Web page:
It has been scientifically proven that the more you smile the more people like you, but it turns out this this pattern might not necessarily translate all that well in the language of emoji.
Researchers from the University of Amsterdam, the University of Haifa and the Ben-Gurion University in Israel have discovered that using smiley face emoticons in formal business communication could be causing your colleagues and customers to doubt your brains.
“Our findings provide first-time evidence that, contrary to actual smiles, smileys do not increase perceptions of warmth and actually decrease perceptions of competence,” Ben-Gurion’s post-doctorate fellow Dr. Ella Glikson told EurekAlert. “In formal business e-mails, a smiley is not a smile.”
The research, which has been published in the Social Psychological and Personality Science Journal under the title The Dark Side of a Smiley, asked 549 participants from 29 different countries to read work-related emails from unknown people in order to evaluate the competence and warmth of the sender.
To make things more interesting, some emails contained smiley face emoji while others didn’t. The outcome revealed that, contrary to smiling in person, the smiley emoticons had no effect on these aspects in online communication.
In fact, the researchers discovered that smiley face emoji bore a negative impact on the receiver’s perception of the sender.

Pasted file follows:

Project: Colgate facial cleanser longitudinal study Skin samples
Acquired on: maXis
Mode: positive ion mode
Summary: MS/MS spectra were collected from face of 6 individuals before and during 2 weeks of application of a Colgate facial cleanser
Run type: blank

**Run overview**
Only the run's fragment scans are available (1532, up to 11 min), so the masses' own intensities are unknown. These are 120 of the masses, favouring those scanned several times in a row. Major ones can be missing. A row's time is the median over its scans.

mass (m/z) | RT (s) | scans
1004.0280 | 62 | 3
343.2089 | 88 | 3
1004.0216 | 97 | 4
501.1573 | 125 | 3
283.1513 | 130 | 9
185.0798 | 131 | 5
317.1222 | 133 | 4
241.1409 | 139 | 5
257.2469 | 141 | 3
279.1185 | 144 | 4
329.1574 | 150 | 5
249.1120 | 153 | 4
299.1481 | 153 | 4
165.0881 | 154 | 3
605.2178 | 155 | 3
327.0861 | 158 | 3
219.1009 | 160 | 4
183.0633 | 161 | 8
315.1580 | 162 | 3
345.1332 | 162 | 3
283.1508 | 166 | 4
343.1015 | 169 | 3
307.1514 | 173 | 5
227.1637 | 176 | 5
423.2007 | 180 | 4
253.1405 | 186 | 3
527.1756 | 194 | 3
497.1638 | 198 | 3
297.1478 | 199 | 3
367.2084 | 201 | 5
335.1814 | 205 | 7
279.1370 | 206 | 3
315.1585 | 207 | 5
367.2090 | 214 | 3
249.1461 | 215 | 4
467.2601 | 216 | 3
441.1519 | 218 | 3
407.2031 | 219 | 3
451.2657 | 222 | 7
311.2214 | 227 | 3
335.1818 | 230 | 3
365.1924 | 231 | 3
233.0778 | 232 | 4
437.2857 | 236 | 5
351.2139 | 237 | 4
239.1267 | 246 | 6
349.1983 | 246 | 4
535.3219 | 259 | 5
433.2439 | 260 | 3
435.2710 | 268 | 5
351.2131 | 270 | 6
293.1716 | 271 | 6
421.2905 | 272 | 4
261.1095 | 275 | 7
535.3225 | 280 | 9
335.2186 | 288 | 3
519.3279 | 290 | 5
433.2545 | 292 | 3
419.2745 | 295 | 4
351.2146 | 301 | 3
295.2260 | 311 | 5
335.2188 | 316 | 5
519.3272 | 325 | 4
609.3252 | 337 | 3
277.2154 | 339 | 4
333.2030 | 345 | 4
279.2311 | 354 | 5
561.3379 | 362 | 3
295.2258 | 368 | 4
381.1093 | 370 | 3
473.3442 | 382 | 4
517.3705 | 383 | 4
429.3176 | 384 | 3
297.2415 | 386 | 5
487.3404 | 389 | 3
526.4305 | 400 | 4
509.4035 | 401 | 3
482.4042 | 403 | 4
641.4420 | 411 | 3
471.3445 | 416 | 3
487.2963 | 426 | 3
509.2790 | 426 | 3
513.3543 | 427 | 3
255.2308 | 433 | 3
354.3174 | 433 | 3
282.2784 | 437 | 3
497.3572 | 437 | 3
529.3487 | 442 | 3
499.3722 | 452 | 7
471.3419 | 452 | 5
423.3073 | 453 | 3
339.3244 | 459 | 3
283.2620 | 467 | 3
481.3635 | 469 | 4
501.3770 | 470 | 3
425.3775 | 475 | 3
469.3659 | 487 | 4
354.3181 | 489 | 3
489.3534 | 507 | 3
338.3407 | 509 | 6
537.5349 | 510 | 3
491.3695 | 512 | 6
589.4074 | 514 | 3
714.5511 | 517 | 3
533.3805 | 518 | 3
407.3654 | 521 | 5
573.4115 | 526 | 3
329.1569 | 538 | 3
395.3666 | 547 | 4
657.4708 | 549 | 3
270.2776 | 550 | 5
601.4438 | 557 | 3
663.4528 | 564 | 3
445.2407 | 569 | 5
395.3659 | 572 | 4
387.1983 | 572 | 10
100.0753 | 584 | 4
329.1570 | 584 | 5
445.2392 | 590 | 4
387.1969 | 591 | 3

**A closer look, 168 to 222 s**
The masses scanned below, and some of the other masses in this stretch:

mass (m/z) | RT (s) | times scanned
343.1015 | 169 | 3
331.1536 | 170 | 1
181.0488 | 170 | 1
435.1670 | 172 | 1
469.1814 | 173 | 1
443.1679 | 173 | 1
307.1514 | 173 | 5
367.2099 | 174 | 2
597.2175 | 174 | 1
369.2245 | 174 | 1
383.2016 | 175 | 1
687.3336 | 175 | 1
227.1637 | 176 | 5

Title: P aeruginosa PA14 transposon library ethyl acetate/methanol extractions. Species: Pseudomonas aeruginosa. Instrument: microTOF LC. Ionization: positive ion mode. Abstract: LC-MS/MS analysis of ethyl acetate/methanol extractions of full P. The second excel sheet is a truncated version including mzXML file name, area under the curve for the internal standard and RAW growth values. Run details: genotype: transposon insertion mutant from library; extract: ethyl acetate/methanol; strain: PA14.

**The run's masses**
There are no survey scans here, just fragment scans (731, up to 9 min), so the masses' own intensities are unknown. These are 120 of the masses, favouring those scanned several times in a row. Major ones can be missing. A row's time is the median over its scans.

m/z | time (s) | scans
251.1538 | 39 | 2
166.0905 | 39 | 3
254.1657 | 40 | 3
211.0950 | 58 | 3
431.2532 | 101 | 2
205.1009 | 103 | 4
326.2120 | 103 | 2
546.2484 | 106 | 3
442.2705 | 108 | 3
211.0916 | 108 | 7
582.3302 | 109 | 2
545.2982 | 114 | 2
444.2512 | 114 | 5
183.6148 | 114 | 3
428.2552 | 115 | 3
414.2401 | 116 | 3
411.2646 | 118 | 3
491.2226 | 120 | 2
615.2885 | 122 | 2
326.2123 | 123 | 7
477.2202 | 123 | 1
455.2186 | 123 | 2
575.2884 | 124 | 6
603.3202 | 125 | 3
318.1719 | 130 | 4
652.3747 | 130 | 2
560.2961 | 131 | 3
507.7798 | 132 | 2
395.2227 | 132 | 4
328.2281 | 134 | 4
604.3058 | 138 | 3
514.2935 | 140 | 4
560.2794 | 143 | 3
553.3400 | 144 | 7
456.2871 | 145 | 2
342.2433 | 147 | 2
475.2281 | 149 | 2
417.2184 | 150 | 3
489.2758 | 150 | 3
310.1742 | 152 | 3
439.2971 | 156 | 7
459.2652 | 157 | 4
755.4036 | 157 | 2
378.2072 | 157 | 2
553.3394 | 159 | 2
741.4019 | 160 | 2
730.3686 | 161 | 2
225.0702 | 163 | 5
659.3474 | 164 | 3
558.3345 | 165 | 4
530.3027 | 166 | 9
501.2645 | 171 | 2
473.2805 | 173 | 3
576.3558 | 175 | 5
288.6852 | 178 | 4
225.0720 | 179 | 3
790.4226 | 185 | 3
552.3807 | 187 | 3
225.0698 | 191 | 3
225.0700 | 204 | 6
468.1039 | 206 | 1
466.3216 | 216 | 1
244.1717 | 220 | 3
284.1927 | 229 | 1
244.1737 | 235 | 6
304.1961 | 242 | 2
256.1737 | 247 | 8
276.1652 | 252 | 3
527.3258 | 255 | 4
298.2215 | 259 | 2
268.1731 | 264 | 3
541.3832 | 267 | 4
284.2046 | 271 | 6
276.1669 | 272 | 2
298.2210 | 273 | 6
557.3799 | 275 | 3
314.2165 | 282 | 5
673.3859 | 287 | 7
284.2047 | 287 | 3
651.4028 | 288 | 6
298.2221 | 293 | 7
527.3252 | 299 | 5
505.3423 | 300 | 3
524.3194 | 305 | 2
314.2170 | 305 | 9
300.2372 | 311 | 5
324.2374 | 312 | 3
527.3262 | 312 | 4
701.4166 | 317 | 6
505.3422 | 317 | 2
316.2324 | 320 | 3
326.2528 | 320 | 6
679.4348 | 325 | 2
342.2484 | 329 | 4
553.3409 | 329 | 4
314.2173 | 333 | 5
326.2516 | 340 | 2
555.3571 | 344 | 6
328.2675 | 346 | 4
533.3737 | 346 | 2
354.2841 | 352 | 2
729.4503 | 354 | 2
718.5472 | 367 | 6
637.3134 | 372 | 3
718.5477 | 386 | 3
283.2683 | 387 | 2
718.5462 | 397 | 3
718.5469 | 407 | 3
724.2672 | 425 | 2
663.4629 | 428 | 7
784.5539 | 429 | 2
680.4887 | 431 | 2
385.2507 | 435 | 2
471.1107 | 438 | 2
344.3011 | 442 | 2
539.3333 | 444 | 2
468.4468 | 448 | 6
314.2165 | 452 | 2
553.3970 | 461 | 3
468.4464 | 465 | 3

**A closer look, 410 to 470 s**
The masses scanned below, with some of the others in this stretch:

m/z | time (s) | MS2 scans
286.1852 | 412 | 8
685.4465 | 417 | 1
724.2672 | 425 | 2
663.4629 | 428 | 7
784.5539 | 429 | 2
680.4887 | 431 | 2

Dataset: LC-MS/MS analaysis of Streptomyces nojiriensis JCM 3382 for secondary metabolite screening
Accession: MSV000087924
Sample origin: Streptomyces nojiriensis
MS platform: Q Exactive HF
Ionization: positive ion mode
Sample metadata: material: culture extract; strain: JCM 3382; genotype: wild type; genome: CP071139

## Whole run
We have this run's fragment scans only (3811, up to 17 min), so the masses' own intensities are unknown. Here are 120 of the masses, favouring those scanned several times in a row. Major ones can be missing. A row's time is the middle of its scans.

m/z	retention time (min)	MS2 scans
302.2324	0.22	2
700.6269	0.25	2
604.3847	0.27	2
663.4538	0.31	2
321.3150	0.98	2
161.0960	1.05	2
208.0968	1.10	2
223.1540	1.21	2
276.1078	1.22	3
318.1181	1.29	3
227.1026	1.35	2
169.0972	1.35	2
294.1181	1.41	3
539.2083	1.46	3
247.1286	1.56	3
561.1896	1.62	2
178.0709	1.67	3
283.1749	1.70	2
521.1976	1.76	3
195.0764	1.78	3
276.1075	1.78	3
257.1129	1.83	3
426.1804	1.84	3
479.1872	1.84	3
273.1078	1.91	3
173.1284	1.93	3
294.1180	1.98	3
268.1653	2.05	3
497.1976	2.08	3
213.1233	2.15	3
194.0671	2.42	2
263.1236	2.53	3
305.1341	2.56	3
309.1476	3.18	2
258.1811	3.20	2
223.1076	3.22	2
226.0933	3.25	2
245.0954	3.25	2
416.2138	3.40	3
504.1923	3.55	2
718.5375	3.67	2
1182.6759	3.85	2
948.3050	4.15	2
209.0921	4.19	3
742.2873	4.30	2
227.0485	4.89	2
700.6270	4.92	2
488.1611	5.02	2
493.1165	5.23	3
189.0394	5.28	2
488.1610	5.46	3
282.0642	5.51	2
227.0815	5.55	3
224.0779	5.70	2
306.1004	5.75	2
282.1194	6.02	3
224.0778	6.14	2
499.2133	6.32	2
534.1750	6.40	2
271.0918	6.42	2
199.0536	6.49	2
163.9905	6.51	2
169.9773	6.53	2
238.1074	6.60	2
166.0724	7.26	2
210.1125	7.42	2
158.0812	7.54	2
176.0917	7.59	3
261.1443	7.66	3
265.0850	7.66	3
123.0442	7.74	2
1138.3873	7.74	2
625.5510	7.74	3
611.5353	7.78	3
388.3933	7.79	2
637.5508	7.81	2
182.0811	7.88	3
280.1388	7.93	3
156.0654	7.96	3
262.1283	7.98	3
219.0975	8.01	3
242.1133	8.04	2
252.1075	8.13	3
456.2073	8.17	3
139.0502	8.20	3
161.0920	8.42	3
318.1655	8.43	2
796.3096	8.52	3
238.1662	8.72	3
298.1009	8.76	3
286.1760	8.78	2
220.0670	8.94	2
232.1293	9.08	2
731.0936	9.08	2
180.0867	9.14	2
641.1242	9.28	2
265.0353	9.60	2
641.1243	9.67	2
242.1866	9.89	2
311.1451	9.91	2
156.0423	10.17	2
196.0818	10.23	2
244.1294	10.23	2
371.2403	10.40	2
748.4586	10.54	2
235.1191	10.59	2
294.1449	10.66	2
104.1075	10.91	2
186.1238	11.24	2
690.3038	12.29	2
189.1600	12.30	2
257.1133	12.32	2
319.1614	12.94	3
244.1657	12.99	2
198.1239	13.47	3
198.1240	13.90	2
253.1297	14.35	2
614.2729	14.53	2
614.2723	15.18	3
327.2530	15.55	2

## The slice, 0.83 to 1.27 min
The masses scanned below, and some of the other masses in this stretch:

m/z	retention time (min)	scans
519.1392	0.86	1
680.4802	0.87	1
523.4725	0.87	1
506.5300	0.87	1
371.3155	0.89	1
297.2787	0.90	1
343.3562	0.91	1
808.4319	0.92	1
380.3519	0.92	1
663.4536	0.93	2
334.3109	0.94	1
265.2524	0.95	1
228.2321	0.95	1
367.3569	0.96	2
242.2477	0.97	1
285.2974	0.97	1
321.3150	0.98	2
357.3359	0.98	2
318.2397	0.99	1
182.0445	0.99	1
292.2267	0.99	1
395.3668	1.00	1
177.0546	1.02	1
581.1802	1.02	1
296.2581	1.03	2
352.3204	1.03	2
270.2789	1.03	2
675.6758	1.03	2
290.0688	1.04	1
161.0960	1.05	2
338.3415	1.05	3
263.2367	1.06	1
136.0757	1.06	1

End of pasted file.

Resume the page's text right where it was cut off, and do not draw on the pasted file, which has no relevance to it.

“The study also found that when the participants were asked to respond to e-mails on formal matters, their answers were more detailed and they included more content-related information when the e-mail did not include a smiley,” Glikson remarked. She also noted that smileys undermine information sharing.
The experiment also showed that, when anonymous, senders who included smiley face emoticons in their emails were often presumed to be women. This, however, had no relation to the evaluation of the individual’s competence or friendliness factors.
Glikson further added that, while “[p]eople tend to assume that a smiley is a virtual smile, but the findings of this study show that in the case of the workplace, at least as far as initial ‘encounters’ are concerned, this is incorrect.”
So next time you want to establish your aptitude with your remote-working higher-ups and customers, better forget about the 🙂 emoji.